Emerging from the stare of the chicken

Jenny's sweet Lincoln by Jenny Pierson.

Jenny’s sweet Lincoln.

Sit down, open a vein, and a couple hours later walk out with a 20- or 30-page novella that a panel of thoughtful experts will comb through to judge your scholarly worth.

At least that’s how an academically weary doctoral student described the comprehensive exam experience as we sat in a classroom one floor above the watchful bust of Walter Williams.

Stuff your brain with research data, compile a stack of notecards with names, theories and facts connected to whatever it is you’ve spent the last few years keyword searching in academic journals. And then unleash it.

Of all the heady stuff that bounced around the room during that methods class, the thing that sticks with me the most is the anxiety we get to enjoy while anticipating comps.

Now, I sit 95 miles from the stony gaze of Mr. Williams, and I open a vein. Not to expel exam anxieties or anxieties about methods courses and doctoral seminars to come. No, something happened at the end of my summer break – something that compelled me back to this column after almost a year.

My wife and I reconnected with some old friends on the outskirts of tourist-choked Branson. Just being around them reminded me how satisfying it is to make art.

For me, writing is like sculpting. You mold paragraphs, chisel away flabby passages, delete words and add back what you hope is good stuff.

Jenny and Angi inside RockBottom Studios

Jenny and Angi inside RockBottom Studios

Anyway, Jenny and Olof Pierson are two working class artists who make you want to get creative. You look around at all of the good work they’ve done and you wonder what the heck you are waiting for. When they aren’t making art or helping others make art, the Piersons are building or remodeling or being cool parents of really creative children.

After we left, I thought of all the excuses I made for not writing anything besides academic papers, grocery lists and sticky notes to myself. Well, there’s no excuse for inaction. If you are not working on something creative, you are simply existing. And that’s not living.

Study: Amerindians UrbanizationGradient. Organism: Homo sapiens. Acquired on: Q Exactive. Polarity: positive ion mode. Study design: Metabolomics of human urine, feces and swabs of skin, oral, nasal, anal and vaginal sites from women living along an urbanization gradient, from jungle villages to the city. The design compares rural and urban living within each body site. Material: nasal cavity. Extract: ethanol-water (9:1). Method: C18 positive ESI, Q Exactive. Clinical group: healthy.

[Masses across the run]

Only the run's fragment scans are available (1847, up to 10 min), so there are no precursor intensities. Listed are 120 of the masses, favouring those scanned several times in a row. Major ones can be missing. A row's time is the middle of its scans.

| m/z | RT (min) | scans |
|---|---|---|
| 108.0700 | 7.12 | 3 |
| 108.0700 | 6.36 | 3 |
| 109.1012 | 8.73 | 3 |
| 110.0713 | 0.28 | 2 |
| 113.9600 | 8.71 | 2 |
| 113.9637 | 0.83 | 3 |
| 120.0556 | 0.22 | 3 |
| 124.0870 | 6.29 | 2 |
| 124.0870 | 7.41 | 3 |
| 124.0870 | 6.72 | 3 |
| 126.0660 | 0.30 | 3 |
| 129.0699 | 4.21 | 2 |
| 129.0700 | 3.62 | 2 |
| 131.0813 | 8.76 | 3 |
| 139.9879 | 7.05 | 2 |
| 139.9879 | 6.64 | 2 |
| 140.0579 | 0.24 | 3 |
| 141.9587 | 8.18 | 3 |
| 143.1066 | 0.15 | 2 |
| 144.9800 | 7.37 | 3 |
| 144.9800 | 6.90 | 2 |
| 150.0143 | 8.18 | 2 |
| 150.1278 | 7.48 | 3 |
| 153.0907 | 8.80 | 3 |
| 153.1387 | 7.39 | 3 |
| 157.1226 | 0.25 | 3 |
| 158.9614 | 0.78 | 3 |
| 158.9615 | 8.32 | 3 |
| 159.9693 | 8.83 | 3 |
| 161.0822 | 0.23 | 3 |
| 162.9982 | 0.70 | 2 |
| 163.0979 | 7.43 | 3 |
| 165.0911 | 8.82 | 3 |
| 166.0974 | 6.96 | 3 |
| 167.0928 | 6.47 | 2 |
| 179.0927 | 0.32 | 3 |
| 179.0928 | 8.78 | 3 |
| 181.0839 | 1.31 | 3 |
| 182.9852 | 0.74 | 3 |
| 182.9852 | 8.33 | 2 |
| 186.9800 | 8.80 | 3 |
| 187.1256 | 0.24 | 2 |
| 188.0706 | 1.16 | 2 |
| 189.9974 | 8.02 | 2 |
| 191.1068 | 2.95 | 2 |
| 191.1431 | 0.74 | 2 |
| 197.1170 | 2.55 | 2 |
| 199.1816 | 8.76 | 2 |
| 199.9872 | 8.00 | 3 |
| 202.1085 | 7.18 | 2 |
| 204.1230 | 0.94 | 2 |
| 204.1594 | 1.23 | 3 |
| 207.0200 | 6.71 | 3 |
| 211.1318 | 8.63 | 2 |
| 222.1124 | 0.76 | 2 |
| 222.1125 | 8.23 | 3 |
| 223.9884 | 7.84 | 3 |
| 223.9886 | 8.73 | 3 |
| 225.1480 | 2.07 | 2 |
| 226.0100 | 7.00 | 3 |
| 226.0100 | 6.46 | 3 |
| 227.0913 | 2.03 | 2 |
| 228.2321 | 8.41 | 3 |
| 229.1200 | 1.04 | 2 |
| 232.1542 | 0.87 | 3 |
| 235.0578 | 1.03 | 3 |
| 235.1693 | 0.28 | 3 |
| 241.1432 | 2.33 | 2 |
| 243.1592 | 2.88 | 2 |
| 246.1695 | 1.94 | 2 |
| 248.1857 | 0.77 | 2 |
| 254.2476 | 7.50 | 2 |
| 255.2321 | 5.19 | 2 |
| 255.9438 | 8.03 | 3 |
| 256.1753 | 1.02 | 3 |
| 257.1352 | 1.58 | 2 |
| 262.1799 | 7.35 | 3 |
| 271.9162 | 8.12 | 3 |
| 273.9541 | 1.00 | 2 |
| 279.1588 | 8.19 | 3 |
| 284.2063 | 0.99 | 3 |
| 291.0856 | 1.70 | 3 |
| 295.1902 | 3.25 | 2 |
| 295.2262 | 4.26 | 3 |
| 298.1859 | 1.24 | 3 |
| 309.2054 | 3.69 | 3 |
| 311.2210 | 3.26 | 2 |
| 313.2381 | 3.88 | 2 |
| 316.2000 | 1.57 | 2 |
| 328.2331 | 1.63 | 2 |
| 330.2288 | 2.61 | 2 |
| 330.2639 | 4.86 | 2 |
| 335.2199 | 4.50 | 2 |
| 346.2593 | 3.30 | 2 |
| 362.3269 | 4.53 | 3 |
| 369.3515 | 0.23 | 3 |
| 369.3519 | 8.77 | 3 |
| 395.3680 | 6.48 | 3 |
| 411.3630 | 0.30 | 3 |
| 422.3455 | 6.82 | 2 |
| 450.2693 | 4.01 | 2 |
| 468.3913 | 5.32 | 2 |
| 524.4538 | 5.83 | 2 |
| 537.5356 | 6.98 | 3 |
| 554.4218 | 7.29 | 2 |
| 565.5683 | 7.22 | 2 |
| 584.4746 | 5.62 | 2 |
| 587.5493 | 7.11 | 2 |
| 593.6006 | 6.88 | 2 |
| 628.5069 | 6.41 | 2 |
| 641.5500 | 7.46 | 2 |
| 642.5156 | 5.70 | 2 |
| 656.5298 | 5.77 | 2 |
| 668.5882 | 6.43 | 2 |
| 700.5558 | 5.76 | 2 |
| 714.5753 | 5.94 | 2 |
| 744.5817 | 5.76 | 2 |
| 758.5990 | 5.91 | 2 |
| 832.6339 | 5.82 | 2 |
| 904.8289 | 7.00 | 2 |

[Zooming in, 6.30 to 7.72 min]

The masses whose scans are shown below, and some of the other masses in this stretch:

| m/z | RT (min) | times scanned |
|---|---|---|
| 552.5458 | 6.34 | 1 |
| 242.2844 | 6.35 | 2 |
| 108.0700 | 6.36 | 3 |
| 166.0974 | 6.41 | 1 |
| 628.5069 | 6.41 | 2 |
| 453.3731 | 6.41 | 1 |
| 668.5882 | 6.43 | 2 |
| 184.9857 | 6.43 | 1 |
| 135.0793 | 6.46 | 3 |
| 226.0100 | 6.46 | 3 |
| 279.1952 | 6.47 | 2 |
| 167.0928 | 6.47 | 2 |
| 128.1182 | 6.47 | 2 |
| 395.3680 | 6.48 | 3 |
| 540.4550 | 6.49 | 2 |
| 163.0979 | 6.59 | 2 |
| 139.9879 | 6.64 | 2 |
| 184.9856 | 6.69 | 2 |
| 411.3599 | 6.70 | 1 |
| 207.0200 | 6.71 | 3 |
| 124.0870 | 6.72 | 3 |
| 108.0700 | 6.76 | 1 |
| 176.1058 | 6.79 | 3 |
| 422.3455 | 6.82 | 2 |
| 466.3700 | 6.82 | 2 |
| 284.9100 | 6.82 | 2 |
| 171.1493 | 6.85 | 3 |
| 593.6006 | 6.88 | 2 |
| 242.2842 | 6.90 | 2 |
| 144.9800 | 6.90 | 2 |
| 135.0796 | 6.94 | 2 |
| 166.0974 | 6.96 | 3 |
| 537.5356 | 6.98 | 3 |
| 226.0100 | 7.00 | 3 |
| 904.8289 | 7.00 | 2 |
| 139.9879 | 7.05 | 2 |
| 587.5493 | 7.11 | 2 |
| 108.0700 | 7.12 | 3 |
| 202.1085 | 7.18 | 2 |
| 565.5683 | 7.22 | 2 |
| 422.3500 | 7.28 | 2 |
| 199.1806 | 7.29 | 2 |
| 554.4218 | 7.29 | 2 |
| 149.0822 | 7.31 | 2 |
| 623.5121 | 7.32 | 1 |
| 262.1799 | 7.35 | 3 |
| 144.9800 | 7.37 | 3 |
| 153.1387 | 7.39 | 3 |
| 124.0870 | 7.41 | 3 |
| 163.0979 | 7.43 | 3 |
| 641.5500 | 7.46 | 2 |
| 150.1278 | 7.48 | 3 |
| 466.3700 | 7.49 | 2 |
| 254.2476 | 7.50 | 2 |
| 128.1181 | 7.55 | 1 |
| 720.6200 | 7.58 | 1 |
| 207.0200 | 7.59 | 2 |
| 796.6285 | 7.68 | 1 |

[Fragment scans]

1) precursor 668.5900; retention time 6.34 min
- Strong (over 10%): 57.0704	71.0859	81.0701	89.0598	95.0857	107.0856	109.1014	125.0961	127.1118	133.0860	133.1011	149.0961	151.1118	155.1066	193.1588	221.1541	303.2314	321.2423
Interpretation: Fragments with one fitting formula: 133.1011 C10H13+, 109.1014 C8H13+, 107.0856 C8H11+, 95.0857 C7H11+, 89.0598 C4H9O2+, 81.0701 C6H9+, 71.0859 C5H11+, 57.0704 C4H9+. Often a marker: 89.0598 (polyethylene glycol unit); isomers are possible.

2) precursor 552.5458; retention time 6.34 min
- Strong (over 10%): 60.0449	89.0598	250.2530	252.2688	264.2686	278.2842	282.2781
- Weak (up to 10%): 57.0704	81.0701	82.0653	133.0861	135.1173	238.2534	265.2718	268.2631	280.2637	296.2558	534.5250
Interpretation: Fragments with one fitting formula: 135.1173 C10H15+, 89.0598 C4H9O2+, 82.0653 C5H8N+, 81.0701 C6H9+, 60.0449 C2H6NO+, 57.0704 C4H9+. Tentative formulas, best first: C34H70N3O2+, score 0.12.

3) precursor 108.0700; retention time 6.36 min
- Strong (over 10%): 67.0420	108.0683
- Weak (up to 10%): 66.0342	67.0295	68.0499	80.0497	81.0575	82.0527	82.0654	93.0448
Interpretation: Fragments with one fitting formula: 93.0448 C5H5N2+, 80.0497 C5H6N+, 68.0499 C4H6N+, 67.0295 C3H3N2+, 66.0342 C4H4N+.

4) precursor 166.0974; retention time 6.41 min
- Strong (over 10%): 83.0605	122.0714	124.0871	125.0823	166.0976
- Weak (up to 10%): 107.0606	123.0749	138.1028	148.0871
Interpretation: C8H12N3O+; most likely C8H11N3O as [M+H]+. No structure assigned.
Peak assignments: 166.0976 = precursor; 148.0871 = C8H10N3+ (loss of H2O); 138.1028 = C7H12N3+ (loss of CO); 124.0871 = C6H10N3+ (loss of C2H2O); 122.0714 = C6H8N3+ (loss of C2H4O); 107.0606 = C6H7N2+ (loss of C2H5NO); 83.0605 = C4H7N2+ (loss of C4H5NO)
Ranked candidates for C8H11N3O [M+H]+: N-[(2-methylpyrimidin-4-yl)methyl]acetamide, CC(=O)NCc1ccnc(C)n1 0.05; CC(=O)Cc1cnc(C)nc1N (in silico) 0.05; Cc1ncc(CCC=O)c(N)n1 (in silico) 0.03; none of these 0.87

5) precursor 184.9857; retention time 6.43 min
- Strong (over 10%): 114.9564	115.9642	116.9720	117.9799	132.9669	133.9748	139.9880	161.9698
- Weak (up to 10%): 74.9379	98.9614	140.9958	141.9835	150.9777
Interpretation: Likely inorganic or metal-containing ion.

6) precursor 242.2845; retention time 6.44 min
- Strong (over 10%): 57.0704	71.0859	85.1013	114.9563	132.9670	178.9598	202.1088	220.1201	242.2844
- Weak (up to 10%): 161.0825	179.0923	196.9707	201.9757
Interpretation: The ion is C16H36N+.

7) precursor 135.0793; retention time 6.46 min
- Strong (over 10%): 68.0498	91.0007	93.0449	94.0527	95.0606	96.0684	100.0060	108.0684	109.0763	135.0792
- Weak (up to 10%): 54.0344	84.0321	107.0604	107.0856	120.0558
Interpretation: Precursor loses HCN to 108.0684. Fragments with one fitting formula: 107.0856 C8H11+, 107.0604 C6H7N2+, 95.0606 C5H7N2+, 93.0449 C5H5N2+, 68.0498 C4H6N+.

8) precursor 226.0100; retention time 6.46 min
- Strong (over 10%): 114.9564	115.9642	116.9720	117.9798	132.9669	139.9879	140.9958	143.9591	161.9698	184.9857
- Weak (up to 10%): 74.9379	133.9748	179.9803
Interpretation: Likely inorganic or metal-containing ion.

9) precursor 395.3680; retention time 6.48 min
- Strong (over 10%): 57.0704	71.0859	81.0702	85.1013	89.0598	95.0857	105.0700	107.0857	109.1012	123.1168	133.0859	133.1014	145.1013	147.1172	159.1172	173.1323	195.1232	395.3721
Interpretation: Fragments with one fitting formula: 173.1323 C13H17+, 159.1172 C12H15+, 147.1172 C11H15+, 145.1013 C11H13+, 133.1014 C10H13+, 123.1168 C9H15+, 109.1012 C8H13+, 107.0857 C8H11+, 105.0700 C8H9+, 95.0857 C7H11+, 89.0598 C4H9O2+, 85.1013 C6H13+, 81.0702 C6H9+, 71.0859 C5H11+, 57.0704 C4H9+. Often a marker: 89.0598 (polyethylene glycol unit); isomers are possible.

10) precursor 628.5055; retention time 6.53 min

This summer, we certainly lived it up. But we needed a change of pace after a few days of living next to the unblinking stare of a giant chicken that guards the entrance to a family restaurant, illuminated by the billboards and theaters for Baldknobbers and countless other comedic and country gospel singing sensations.

So, we found a nice pebble beach, swam in cool, clear water and then found our friends and met a few new ones.

Branson is fine, but on the other side of the tracks is this peaceful little place called Kimberling City. You can breathe there and look out at Table Rock Lake and not wonder when you will be able to make that left turn so you can make it to the show on time.

And Jenny and Olof brave Silver Dollar City traffic to call that peaceful little place home. Back in Branson, they ponder the future of public art from their new gallery, RockBottom Studios, next door to a massive outdoor shopping mall called the Landing where a fountain synchs fire and water to “Moondance” as fog rolls off the frigid waters of Lake Taneycomo.

In the meantime, they contemplate ways to lure anyone who appreciates art to the cool basement space they remodeled into an art gallery and social club. Their kids and skateboarders and other folks from the community paint and congregate in the main gallery surrounded by serious, some seriously expensive and some seriously inexpensive, original artwork.

So, here I am 160 miles from Kimberling City, wondering what’s new at RockBottom Studios, creating something new during the last weekend before classes begin.

I’m still getting used to the overwhelming feeling of meeting new students, reuniting with old students, hearing their success stories and having my heart broken by watching others drift away.

Art is an anxiety killer. I’d be lying if I said I didn’t experience a touch of it while making this, but who cares? That’s just part of the process.

Let’s make stuff.

By Jennifer Pierson

By Jennifer Pierson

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